Thursday, April 4, 2013
Of course Mike Rice had to be fired
By Steve Kallas
Hard to believe that, in 2012-13, a university athletic director could watch the video of Mike Rice physically and verbally abusing multiple basketball players at Rutgers University in New Jersey and, somehow, come to the conclusion that Mike Rice could keep his job. But that’s exactly what Tim Pernetti, the Rutgers AD, did this past year.
When presented with strong video evidence (pushing his players, kicking his players, throwing balls at his players and using slurs against his players) of behavior that is simply intolerable in today’s world, Pernetti decided to suspend Rice for three games without pay, fine him $50,000, have him attend anger management counseling and told him that he would be “monitored” forward-looking.
At the time of the suspension, nobody was really clear as to what Rice had done. But now that ESPN and reporter John Barr, thanks mainly to former star college player (and nine year NBA vet) Eric Murdock, the Rutgers director of player development, showed the video (which went viral) of this abuse, it was only a matter of time before Rice was relieved of his position at Rutgers (of course, Murdock doesn’t come out of this looking too good, either, if the reports that he asked for $1 million from Rutgers to NOT release the video are true).
In fact, it took less than 24 hours for Pernetti to totally reverse his position and fire Rice.
HOW COULD THIS HAPPEN IN 2012-13?
Well, Mike Rice, who had on-the-court success at Robert Morris prior to getting the Rutgers job, was hired by Tim Pernetti. You have to think that, if Rice were somebody else’s hire, he would have been gone last summer or certainly last December when Murdock and his representatives presented a tape of “lowlights” to Pernetti.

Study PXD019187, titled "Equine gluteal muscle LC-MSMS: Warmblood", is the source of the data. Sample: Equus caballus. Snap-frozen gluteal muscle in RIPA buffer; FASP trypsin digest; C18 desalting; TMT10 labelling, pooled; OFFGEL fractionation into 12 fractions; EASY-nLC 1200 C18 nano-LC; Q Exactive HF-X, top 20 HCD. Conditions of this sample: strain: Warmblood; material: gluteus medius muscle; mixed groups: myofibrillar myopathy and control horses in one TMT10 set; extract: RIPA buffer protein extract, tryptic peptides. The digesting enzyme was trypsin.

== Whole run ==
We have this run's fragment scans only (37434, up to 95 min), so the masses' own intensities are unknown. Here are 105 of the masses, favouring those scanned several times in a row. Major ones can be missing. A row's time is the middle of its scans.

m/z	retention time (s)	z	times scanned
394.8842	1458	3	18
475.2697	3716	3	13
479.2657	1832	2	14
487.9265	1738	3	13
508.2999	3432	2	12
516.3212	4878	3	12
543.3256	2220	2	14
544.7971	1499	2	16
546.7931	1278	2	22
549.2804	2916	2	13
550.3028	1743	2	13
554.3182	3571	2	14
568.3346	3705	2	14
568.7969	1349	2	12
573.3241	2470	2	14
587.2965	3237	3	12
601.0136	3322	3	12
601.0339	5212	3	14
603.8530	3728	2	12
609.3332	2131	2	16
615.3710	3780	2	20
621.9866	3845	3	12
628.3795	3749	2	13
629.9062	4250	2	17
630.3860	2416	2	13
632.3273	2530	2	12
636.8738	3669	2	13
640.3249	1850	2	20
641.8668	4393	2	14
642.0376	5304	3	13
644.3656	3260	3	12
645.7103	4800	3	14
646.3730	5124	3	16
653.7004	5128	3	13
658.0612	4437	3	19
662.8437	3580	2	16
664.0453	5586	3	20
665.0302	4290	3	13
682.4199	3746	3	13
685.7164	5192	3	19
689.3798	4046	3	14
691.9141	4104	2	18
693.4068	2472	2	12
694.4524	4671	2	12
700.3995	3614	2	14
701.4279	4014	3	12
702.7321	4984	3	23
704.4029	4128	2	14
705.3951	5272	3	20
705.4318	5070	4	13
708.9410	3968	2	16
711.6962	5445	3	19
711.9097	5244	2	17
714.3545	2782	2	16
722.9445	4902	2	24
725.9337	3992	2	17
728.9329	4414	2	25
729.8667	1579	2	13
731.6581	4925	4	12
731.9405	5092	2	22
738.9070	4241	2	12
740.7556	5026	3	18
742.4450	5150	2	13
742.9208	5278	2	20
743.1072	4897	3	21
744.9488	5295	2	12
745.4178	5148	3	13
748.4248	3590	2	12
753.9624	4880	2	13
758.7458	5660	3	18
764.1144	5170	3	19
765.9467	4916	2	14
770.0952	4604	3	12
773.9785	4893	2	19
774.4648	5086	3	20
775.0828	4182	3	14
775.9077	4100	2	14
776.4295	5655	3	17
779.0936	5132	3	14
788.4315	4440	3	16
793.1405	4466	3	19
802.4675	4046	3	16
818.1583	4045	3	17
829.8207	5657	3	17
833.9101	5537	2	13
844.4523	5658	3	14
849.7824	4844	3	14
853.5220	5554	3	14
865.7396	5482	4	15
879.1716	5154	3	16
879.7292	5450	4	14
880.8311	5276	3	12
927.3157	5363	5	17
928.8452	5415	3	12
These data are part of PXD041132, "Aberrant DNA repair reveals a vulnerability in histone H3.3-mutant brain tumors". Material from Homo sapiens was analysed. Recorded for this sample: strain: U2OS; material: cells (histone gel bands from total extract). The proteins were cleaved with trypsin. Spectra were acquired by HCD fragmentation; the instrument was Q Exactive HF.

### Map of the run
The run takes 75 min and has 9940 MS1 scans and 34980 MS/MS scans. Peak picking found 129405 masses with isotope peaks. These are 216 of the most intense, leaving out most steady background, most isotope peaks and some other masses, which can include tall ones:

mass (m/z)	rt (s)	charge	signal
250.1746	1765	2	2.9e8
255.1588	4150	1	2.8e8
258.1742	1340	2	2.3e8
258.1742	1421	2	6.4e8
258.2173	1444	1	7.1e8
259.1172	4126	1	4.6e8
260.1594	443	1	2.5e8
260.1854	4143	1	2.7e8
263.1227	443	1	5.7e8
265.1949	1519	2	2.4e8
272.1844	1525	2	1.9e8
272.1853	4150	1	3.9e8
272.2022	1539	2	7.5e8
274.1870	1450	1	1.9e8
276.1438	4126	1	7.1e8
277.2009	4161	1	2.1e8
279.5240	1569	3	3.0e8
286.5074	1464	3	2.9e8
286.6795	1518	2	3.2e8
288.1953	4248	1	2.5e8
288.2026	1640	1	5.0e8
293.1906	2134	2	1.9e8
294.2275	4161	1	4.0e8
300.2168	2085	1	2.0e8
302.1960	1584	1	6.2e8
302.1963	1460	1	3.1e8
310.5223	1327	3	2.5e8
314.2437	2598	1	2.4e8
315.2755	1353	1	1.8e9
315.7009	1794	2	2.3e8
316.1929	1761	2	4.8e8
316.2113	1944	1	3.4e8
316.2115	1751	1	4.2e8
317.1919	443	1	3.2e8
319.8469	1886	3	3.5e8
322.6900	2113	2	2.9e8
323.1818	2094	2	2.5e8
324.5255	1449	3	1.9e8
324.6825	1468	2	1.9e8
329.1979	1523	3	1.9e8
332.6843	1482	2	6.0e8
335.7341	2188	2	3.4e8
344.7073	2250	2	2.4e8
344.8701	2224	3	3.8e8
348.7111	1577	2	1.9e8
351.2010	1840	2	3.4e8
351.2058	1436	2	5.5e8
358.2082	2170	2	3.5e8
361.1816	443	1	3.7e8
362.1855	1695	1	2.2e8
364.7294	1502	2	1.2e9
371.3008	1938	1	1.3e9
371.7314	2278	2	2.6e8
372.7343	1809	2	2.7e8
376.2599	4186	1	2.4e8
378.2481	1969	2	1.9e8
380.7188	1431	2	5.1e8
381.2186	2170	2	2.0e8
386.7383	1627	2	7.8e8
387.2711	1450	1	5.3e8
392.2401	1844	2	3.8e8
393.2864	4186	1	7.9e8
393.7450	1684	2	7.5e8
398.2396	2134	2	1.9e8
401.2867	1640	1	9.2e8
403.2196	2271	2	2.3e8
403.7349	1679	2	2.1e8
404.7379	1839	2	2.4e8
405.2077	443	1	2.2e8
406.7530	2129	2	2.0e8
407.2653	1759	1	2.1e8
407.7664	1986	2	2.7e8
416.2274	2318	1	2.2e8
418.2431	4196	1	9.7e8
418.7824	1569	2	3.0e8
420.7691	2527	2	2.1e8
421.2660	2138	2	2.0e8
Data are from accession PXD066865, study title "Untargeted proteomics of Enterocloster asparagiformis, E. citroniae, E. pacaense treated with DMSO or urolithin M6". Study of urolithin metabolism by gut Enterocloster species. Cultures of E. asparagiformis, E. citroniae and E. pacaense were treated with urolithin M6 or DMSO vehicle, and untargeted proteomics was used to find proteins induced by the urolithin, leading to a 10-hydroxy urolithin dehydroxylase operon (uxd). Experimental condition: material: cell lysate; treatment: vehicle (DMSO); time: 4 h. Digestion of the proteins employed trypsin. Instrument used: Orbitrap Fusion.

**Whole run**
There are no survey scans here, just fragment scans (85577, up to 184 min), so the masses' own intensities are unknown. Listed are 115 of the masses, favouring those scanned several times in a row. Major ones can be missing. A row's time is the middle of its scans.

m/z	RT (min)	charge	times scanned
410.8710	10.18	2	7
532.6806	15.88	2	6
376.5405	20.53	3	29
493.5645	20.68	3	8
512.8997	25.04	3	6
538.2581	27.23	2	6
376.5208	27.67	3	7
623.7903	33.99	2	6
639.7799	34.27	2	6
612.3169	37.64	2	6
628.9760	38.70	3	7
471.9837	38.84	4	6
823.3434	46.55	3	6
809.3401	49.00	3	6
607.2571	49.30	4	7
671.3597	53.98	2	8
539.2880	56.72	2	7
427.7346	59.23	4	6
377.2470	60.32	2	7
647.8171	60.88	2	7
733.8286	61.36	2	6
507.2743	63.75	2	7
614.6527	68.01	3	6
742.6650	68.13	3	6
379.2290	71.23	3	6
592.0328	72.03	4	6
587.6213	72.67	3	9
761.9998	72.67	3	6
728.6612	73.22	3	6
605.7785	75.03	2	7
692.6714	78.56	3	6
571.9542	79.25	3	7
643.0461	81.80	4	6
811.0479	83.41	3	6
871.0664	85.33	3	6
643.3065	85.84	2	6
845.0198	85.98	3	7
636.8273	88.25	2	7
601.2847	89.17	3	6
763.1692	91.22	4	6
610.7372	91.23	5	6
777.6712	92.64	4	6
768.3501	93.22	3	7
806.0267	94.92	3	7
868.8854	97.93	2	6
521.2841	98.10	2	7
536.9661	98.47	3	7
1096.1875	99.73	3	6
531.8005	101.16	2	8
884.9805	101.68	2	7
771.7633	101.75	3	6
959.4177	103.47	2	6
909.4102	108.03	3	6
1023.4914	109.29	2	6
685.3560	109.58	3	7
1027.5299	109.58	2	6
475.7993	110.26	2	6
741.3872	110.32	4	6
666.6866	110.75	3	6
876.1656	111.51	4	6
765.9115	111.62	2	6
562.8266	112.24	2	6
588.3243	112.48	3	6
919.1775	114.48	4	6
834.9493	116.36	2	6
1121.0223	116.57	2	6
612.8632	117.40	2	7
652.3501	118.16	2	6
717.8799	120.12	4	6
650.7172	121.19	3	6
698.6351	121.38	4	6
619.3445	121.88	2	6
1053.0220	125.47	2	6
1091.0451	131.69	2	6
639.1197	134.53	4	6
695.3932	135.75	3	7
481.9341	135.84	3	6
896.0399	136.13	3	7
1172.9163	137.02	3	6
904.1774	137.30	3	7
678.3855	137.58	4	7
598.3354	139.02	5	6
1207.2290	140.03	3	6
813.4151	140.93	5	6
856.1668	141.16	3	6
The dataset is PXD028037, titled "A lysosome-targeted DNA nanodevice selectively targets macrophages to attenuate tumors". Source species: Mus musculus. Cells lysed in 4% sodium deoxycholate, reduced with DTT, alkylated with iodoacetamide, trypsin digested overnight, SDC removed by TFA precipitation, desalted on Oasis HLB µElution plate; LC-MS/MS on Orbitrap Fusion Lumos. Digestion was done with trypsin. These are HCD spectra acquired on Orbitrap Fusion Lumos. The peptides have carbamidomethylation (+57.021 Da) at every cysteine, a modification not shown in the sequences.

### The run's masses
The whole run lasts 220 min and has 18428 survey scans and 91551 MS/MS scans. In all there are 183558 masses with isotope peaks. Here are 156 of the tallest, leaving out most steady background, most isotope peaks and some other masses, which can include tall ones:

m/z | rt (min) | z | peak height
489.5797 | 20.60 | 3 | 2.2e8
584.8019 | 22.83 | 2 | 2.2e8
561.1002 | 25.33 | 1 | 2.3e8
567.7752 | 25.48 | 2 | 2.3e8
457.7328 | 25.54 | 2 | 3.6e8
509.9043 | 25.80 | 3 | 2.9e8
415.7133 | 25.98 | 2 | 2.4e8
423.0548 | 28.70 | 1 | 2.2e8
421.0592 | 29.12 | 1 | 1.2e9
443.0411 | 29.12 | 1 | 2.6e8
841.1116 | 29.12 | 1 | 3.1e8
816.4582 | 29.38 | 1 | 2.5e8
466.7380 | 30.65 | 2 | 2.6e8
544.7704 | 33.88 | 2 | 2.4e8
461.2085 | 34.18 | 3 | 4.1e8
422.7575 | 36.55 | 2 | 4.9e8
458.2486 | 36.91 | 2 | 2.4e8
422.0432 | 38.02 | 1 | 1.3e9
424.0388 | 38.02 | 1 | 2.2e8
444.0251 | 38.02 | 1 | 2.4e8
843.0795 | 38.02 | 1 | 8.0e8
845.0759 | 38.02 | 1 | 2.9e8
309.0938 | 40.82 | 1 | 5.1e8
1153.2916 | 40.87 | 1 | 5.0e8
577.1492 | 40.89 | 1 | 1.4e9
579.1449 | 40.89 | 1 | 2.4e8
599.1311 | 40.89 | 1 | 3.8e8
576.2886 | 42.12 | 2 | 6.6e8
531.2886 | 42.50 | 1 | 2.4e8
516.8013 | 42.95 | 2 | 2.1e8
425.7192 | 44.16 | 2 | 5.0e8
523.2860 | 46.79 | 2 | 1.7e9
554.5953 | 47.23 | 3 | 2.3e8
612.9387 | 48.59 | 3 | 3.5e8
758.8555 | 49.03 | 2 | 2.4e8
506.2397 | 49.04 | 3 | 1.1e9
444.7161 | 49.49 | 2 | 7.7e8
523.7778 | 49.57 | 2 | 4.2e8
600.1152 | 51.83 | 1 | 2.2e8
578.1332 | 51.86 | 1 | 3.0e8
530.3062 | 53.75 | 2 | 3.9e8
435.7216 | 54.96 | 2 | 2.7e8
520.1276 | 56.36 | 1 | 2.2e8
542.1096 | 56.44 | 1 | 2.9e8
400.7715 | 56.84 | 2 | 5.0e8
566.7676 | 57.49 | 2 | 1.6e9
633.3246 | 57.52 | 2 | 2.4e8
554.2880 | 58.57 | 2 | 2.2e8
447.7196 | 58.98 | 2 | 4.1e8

But the immediate firing of Rice would have called into question the ability of Pernetti to hire coaches for a state university. And the athletic administration was able to, essentially, cover up the abuse to the public in general, a difficult thing to do in modern times. But, as often happens, eventually the truth got out.
And to say it was sickening is an understatement.
“YOU DON’T NEED A WEATHERMAN TO KNOW WHICH WAY THE WIND BLOWS”
On ESPN’s Outside The Lines yesterday (Tuesday), Pernetti actually tried to stand and fight against very good questioning from a panel lead by Jeremy Schaap. What Pernetti didn’t understand was he was defending an indefensible position. To say that this was Rice’s “first offense” is comical given that it was a constant two-year disturbing pattern of verbal and physical abuse.
But as interesting was the reaction of former coach Seth Greenberg. Greenberg, a very good former Division I basketball coach and a pretty good commentator now for ESPN, couldn’t quite bring himself to condemn Mike Rice on Tuesday. While stating a number of times that he had only seen a “small sample” of the video, Greenberg did come out and say that you “cross the line” when you “put your hands on a player” and, of course, he’s right.
But he then went on to say that physically putting your hands on a player is “probably what resonated with the Rutger’s administration and probably that’s the direction they went with him when they saw the actual act.”
What direction? A three-game suspension? Clearly, Greenberg didn’t want, on Tuesday, to throw a member of the college coaching fraternity under the bus. He even gave a half-hearted (and weak) defense of Rice: “As you watch the video, you’ve got to put into context of, you know, the rest of the practice and what else was going on.”
Really? Could anything have happened at a practice to give what Rice had done some “context?” Utterly preposterous.